Just like Johann Sebastian Bach before him, Ludwig van Beethoven played a significant role in the development of the cello. His five Sonatas for cello and piano, three cycles of Variations and the Triple Concerto all enhanced the instrument's expressive scope to an extent that has not been surpassed to date. With his unparalleled ability to endow the instrument with highly lyrical and elegantly cantabile qualities, he blazed the trail for composers who would follow him.
Therefore, in what way and to what extent did Beethoven's last Sonata, the fully composed and visionary op. 102/2, influence Johannes Brahms and Richard Strauss, two composers with such very different and idiosyncratic styles?
This collection takes listeners on a journey through German Romantic music, giving due prominence to the strength of tradition, the power of originality, and the driving force of innovation.
In his final Sonata for cello and piano, Beethoven completely disrupts the genre, appearing to speak to future generations. Indeed, when he saw the incomprehension with which his contemporaries greeted the work, his response was: « Eventually, they’ll understand ». The experience of the four preceding Sonatas would have been needed in order for the fifth one, which has a rare density, to achieve the perfect balance between the two instruments and allow the cello to develop its expressive capabilities. This fifth Sonata ends with a majestic, visionary fugue which went on to inspire future generations.
While Beethoven was looking to the future, Brahms liked to turn towards maestros gone by. He greatly admired Bach and Beethoven, whose legacies were for him an enormous source of inspiration. A good example of this is his Sonata in E minor, with its central movement was inspired by the minuet – a musical form from the past. Furthermore, its finale contains a fugue every bit as imposing as that of Beethoven's opus 102/2. Despite elements clearly borrowed from the past, Brahms showed his originality by stylising these earlier forms and adding his own personal touches.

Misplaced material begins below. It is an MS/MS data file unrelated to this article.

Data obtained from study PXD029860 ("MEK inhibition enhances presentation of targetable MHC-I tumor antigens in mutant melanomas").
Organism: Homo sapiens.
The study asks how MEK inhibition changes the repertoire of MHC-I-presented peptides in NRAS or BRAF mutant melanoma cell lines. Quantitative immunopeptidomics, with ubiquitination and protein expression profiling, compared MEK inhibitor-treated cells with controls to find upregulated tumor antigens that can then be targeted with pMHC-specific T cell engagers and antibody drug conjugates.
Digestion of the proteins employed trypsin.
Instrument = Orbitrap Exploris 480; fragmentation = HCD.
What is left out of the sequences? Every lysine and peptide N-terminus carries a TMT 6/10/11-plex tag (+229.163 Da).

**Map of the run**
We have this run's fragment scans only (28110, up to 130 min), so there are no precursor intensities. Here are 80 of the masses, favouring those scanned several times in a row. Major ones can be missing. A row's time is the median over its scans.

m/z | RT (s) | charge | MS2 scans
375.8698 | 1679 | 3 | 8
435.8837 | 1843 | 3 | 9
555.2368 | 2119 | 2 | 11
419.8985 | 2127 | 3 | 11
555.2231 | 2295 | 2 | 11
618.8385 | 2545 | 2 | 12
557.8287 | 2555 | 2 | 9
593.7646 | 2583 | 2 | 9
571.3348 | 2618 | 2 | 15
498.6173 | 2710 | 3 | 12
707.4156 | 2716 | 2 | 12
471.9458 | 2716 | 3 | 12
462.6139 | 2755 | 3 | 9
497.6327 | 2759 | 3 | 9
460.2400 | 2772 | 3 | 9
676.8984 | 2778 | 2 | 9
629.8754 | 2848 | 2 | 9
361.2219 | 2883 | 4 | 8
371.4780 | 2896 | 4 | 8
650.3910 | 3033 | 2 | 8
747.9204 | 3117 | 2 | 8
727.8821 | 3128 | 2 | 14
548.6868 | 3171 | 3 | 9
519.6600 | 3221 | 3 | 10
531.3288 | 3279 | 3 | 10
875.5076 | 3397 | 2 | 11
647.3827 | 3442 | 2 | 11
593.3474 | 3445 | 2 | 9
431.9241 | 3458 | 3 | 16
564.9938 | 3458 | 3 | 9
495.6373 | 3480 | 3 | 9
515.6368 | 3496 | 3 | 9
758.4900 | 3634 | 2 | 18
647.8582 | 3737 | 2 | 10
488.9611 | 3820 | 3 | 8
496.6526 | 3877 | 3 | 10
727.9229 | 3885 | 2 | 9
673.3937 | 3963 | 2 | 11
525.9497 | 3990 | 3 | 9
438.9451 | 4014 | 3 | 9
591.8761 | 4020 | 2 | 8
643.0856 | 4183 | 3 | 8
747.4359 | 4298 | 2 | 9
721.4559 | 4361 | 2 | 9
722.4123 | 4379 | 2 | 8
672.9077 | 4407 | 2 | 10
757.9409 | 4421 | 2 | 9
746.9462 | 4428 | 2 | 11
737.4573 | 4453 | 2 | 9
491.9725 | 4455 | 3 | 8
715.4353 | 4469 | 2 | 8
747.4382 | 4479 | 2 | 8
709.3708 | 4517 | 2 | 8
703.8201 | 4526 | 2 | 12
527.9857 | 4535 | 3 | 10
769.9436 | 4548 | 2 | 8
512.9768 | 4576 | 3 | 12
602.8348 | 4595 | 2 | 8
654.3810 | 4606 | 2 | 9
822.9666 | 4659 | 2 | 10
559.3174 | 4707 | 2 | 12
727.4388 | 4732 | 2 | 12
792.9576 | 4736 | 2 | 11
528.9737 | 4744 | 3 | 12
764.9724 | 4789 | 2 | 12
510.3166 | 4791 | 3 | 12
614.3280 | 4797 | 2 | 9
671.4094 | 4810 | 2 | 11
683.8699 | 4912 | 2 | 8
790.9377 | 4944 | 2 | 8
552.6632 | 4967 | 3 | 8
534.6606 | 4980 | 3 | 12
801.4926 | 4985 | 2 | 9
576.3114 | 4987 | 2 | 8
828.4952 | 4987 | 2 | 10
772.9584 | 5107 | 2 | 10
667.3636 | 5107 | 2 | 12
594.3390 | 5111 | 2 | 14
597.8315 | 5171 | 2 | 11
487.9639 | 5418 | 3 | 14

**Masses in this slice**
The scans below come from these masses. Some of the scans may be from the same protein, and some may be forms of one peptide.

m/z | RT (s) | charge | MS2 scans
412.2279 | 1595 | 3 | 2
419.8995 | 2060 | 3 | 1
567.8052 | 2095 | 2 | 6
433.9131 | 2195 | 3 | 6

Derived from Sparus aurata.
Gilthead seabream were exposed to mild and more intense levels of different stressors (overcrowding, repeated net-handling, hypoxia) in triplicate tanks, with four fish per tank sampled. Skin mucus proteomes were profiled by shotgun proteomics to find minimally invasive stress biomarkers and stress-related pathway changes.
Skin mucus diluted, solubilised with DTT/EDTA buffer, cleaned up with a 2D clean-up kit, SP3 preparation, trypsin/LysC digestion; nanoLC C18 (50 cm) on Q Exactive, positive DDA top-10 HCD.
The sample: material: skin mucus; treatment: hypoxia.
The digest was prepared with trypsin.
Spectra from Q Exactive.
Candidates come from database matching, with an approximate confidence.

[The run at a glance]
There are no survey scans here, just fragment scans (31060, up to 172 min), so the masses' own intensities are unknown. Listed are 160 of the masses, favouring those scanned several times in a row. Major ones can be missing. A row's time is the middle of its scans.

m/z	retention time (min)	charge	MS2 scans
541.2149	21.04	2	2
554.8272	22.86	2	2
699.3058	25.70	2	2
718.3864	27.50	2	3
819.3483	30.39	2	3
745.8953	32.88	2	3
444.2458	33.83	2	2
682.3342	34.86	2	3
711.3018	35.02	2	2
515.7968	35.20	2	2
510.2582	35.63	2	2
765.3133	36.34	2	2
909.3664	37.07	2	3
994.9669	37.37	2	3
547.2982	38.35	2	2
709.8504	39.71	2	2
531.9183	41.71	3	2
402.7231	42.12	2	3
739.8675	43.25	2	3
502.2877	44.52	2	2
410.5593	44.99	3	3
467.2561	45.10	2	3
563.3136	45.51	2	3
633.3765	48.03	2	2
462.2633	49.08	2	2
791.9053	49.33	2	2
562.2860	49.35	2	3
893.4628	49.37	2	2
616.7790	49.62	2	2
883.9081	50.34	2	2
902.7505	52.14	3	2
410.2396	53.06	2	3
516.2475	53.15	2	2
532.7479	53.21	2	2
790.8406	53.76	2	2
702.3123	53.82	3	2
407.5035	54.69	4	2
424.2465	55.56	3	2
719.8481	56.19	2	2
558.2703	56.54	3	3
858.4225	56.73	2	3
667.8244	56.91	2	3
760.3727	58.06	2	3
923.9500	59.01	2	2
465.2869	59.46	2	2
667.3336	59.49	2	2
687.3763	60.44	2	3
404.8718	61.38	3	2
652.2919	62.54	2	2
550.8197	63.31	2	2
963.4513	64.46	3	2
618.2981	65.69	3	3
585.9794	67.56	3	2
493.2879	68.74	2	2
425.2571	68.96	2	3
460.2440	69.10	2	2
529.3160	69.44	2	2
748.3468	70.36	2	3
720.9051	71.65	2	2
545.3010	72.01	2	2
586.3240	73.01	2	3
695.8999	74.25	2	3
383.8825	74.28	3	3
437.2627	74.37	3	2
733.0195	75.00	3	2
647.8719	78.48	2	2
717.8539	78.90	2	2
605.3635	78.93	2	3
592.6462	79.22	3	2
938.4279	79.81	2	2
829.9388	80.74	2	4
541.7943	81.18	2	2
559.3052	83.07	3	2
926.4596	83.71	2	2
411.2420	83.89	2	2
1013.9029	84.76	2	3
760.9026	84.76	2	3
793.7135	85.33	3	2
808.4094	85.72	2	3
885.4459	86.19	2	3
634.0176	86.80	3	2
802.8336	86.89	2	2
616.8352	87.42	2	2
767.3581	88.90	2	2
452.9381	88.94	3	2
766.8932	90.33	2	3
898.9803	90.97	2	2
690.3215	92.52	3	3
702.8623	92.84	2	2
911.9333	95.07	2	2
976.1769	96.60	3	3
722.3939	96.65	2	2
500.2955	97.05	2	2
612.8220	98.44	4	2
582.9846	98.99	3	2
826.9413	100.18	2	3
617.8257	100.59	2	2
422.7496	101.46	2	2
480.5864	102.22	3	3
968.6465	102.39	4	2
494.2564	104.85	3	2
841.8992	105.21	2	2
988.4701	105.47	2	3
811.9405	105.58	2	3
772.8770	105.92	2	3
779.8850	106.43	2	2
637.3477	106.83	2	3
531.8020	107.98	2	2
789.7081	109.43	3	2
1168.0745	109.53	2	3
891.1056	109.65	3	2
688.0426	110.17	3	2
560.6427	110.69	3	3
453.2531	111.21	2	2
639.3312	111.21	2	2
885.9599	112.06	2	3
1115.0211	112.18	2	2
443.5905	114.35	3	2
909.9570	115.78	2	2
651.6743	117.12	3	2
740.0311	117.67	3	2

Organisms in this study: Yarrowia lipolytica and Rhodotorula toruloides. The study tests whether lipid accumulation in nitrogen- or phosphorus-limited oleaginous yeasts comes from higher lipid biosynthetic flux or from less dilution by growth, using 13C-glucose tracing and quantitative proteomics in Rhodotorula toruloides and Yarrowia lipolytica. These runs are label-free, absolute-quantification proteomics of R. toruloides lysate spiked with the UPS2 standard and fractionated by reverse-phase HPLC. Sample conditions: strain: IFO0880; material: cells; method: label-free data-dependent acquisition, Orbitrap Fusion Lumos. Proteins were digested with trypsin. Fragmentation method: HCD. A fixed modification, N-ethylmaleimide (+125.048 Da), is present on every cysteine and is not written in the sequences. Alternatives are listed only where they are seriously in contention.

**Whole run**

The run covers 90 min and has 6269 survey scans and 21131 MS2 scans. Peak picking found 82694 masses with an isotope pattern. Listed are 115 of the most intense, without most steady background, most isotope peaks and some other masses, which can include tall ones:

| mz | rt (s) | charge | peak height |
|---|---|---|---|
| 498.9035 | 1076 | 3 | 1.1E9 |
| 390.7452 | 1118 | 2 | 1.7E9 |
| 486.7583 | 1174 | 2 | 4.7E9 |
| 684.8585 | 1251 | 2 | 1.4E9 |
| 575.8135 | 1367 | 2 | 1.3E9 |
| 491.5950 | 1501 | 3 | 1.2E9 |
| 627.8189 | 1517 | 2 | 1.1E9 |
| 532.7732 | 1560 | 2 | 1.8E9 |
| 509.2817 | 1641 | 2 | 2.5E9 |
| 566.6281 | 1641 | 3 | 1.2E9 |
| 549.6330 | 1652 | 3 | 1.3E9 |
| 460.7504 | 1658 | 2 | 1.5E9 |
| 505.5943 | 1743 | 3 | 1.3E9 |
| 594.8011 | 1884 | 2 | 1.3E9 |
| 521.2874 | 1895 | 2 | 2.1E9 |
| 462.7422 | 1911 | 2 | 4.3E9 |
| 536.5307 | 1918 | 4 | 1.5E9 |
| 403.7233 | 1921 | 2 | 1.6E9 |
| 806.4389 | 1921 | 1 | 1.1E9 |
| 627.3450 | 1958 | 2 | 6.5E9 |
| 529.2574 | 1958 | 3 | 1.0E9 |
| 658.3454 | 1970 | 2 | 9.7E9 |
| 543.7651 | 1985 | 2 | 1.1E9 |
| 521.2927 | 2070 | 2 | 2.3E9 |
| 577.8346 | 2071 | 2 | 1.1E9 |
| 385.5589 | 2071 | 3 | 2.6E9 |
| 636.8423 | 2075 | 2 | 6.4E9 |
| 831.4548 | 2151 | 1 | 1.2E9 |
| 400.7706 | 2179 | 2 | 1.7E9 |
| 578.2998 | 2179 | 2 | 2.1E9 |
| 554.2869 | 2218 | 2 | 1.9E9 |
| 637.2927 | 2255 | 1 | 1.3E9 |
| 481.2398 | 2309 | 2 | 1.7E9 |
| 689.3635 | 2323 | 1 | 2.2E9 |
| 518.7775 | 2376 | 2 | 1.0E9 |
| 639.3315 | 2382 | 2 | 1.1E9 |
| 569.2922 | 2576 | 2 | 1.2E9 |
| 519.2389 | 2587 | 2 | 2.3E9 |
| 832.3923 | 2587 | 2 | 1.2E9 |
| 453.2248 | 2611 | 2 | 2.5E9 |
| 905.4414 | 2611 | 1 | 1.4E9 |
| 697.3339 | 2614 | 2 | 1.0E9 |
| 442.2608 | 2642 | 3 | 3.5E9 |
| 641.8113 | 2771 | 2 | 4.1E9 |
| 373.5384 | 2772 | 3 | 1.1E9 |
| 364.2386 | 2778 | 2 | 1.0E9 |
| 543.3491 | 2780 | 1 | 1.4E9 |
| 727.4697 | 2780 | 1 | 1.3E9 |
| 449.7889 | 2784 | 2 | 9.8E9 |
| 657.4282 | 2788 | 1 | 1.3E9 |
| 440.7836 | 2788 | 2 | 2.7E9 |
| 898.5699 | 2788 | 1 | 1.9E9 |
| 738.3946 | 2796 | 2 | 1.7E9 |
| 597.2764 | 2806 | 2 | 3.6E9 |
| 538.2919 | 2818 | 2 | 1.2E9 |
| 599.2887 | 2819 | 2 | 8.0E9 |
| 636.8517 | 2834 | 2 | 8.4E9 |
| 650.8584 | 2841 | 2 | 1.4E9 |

Strauss grew up in adoration of Beethoven and Brahms, and the influence of these two maestros was evident when he composed his Sonata for Cello and Piano, particularly in the numerous fugue-style sections which punctuate the work's three movements and give it a slightly conservative character. However, this overlooks the many lyrical flourishes that herald the arrival of the mature Strauss. Despite his very young age and devoted admiration for Beethoven and Brahms, Strauss had already found his path: one that would lead him to the originality and modernity of Elektra before bringing him back to more conservative pastures.